Thursday, June 21, 2018

Visiting the Sault

It took us all day to drive up to the Upper Peninsula of Michigan, but Brittany, Jamie, and I were excited about the trip ahead of us over the Mackinac Bridge.

The trip to Sault Ste Marie was a first for all of us. This city on the Lake (Superior) is filled with history and fun and we were ready to experience it.

The Sault Ste Marie tourism board arranged for a large suite for us at Superior Place.

It is in a good location and quite comfortable, with a pool and gym for use at the Best Western across the parking lot.

We got an early start in the morning and headed downtown to find someplace for breakfast. Oh, Crepe immediately caught our eyes and we decided to go in.

They have a menu with a little something for everyone. I went for the sweet (Nutella and banana), while the girls did more savory crepes, with bacon, sausage, and eggs.

This year celebrates the 350th anniversary of Sault Ste Marie, the oldest city in the state of Michigan.

Sault Ste Marie has another attribute you won’t find in another Michigan (or Midwest) city: its name is duplicated across Lake Superior in Sault Ste Marie, Canada.

The first thing on our agenda was to see the Soo Locks, where billions of dollars’ worth of iron pass through on freighters.

The best way for us to see this was on a boat, so we headed to the dock to board the Soo Locks Boat Tour.

From the boat, we could see the whole operation and even got to experience the locks taking the boat down, over, and back up again.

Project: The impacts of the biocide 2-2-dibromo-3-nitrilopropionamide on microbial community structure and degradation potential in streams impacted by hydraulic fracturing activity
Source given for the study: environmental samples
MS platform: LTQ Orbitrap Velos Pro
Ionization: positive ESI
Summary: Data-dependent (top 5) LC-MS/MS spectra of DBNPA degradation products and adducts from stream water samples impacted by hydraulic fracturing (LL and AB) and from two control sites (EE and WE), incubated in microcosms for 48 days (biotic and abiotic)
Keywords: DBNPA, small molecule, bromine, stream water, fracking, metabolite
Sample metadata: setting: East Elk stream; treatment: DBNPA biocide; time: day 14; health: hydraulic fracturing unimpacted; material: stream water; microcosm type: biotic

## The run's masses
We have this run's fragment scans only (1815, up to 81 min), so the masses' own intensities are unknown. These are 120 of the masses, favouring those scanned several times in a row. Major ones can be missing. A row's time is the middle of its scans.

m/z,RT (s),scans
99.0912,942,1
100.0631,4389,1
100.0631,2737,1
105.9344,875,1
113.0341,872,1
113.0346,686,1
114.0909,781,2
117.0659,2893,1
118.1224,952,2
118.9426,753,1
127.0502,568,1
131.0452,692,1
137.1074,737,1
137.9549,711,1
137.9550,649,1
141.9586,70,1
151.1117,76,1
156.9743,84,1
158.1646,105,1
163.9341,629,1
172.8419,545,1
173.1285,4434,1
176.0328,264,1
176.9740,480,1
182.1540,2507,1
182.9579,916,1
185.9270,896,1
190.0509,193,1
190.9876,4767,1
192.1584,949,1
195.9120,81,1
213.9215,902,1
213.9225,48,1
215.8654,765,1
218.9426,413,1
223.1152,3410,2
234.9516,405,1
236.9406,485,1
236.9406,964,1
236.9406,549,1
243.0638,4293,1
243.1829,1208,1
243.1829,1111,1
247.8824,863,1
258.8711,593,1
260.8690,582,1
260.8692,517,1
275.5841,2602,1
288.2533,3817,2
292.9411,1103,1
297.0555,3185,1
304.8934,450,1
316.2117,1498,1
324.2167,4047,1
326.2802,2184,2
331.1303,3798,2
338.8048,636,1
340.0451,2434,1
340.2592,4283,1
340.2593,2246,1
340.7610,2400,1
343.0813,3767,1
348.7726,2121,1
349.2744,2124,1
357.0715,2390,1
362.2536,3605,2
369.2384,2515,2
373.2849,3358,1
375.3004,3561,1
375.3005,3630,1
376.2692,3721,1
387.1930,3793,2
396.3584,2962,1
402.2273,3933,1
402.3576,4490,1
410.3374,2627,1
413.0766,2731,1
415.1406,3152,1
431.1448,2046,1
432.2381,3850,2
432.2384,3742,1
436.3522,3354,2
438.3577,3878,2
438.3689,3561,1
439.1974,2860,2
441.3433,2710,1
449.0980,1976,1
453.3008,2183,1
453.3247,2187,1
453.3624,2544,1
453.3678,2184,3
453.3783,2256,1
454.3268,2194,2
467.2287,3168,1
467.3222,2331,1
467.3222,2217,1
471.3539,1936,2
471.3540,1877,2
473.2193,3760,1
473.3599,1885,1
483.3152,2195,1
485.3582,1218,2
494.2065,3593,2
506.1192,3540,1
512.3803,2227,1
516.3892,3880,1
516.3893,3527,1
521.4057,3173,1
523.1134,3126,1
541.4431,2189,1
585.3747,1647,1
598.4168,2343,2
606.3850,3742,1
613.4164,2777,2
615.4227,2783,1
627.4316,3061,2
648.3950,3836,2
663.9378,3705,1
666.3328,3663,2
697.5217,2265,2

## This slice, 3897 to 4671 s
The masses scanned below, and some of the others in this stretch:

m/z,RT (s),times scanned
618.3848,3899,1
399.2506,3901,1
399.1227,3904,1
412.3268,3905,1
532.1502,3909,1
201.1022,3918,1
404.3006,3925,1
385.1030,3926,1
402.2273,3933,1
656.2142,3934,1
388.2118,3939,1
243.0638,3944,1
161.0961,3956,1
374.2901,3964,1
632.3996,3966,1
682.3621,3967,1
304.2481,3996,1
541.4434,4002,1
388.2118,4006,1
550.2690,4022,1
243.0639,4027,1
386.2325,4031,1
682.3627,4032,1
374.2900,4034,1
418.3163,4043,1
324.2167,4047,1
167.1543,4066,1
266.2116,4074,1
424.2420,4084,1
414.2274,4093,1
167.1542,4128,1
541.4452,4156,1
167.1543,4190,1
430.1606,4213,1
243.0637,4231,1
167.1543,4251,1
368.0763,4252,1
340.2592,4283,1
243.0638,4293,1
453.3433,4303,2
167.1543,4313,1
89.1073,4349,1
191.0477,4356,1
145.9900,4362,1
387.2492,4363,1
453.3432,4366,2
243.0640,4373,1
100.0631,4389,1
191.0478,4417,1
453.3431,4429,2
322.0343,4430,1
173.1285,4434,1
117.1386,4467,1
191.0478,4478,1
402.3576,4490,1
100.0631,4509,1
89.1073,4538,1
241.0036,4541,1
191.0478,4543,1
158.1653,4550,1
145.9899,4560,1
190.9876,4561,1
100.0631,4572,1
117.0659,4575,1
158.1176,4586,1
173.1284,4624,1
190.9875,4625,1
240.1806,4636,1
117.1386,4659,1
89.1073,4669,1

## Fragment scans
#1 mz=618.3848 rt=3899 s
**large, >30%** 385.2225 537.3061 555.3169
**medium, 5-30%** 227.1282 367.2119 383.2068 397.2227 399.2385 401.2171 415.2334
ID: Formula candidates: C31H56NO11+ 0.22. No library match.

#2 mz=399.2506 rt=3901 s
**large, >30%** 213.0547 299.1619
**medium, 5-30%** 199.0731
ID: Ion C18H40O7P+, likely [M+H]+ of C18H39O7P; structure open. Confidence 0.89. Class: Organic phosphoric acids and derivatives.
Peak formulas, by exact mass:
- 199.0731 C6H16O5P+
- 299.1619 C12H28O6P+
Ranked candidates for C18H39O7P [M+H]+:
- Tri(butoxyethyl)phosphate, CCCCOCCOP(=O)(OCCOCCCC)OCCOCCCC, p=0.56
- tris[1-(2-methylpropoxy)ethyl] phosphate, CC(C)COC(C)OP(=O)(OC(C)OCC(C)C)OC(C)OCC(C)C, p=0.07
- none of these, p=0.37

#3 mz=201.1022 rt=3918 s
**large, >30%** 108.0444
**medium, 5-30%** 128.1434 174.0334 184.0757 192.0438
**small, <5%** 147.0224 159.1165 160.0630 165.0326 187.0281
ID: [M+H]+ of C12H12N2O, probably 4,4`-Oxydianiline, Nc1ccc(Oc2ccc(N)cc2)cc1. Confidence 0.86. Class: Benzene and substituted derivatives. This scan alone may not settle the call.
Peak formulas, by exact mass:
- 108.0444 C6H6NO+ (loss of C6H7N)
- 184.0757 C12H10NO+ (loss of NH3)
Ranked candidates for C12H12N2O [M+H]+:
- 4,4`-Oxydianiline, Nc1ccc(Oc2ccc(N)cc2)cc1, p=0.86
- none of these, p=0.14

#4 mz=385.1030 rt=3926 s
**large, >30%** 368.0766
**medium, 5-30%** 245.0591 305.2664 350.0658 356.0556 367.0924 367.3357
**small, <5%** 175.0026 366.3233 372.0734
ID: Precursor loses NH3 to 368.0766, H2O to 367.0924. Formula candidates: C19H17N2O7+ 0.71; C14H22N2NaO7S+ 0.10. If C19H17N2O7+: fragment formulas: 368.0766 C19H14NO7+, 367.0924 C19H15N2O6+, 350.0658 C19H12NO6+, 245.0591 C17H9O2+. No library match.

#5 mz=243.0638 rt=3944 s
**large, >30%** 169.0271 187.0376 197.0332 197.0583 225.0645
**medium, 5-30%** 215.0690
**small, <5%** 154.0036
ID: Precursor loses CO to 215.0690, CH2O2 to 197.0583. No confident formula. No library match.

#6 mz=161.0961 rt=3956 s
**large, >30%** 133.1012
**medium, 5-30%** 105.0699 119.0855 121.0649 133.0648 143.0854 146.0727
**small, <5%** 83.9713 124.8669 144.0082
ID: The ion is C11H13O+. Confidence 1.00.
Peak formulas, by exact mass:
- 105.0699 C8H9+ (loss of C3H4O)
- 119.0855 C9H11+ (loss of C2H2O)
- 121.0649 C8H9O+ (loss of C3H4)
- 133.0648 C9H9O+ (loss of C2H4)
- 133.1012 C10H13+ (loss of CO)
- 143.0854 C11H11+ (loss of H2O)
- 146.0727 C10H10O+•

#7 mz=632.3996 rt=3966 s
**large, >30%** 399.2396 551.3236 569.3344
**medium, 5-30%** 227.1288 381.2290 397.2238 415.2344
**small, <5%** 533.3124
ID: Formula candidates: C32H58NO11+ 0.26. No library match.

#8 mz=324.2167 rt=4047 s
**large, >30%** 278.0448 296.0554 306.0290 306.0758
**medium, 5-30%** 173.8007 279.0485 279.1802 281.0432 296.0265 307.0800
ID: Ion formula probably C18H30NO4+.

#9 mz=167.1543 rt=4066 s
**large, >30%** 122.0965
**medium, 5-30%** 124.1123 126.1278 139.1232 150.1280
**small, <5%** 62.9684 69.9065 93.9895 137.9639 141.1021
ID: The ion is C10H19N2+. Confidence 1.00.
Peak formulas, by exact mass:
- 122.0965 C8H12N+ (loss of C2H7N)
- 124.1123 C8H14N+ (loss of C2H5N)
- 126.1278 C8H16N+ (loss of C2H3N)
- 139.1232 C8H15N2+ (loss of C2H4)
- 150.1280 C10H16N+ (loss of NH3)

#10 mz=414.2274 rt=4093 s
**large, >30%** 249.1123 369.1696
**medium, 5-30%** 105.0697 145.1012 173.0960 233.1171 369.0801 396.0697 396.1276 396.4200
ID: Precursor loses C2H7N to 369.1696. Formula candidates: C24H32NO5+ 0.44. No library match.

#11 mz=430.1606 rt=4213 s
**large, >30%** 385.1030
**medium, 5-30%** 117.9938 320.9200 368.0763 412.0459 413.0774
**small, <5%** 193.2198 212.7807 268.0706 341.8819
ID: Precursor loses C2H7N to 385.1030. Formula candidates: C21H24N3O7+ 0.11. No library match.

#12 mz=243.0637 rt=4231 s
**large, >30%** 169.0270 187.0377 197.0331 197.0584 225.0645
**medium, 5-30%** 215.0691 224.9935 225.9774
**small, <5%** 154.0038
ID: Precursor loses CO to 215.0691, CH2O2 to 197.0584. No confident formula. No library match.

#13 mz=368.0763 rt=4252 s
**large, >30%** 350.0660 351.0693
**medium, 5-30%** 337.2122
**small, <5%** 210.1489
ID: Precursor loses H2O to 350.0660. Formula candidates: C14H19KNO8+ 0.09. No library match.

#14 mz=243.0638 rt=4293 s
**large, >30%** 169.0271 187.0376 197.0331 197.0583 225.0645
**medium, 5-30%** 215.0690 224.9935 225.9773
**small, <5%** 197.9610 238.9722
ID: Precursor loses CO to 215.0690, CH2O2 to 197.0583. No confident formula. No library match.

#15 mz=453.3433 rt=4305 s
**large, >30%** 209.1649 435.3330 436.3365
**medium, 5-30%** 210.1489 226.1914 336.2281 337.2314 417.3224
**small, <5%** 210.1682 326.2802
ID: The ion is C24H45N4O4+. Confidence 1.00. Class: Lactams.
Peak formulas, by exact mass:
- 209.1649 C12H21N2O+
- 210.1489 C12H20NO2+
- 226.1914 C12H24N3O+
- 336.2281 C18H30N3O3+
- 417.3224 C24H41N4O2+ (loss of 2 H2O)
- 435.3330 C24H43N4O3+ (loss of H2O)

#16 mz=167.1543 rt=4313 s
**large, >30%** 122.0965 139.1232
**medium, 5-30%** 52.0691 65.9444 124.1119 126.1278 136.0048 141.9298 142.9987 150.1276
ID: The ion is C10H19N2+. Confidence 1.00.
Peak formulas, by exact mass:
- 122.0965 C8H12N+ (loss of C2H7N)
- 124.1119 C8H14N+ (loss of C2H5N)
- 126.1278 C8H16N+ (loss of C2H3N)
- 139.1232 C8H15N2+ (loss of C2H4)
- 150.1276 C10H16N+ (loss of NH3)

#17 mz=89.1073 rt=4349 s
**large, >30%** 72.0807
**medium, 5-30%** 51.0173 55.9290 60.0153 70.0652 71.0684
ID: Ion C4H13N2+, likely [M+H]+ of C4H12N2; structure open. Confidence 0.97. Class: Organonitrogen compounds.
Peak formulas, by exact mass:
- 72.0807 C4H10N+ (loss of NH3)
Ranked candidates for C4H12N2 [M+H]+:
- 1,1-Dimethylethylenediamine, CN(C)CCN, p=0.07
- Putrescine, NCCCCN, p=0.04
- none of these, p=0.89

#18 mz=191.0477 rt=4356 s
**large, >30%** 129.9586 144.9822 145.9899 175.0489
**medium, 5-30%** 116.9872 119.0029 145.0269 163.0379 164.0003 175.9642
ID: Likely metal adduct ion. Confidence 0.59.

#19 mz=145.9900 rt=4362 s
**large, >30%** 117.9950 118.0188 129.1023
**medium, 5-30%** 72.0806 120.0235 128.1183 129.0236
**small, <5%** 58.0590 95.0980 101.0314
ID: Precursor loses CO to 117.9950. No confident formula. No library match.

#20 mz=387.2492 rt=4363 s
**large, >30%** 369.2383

The only time I had previously been through locks was on a Viking River Cruise on the Danube. Brittany and Jamie had never done it before.

The other part of the ride that we found to be unique was that we went out along the U.S. side and came back through Canadian Waters.

The International Bridge, just passed the locks, separates the two countries.

Although you can be “in” Canada with Soo Lock Boat Tours along the lake, you need a passport to get from one country to the next through the bridge.  

After the boat ride, we went down the road to Museum Ship Valley Camp.

This unique site is especially popular with kids as the museum is inside an actual boat used in the Soo Locks.

The Valley Camp consisted of three freighters that were launched from Ohio three weeks apart, during World War I, landing in Sault Ste Marie.

There is plenty to explore at Valley Camp, while you read about the various freighters that came through here, the Eastland Disaster of 1915, and even the fish (perch and whitefish) that are typically found in this Great Lake.

We were really hungry by the time we finished touring the boat and decided to go straight to dinner before heading back to the hotel.

The Palace Saloon was the perfect choice for authentic Mexican food.

We started out with a few of their fruity margaritas, as well as the house made queso they are famous for. 

I also wanted to try their fresh guacamole.

For our dinner, we had shrimp skewers, a burrito, and a chimichanga. Everything was delicious.



We were all exhausted when we got back to the Superior Place and settled in for the night.

We had another full day of fun ahead of us in Sault Ste Marie, Michigan.



Wednesday, June 13, 2018

Highlights of Ravinia with ZZ Top and John Fogerty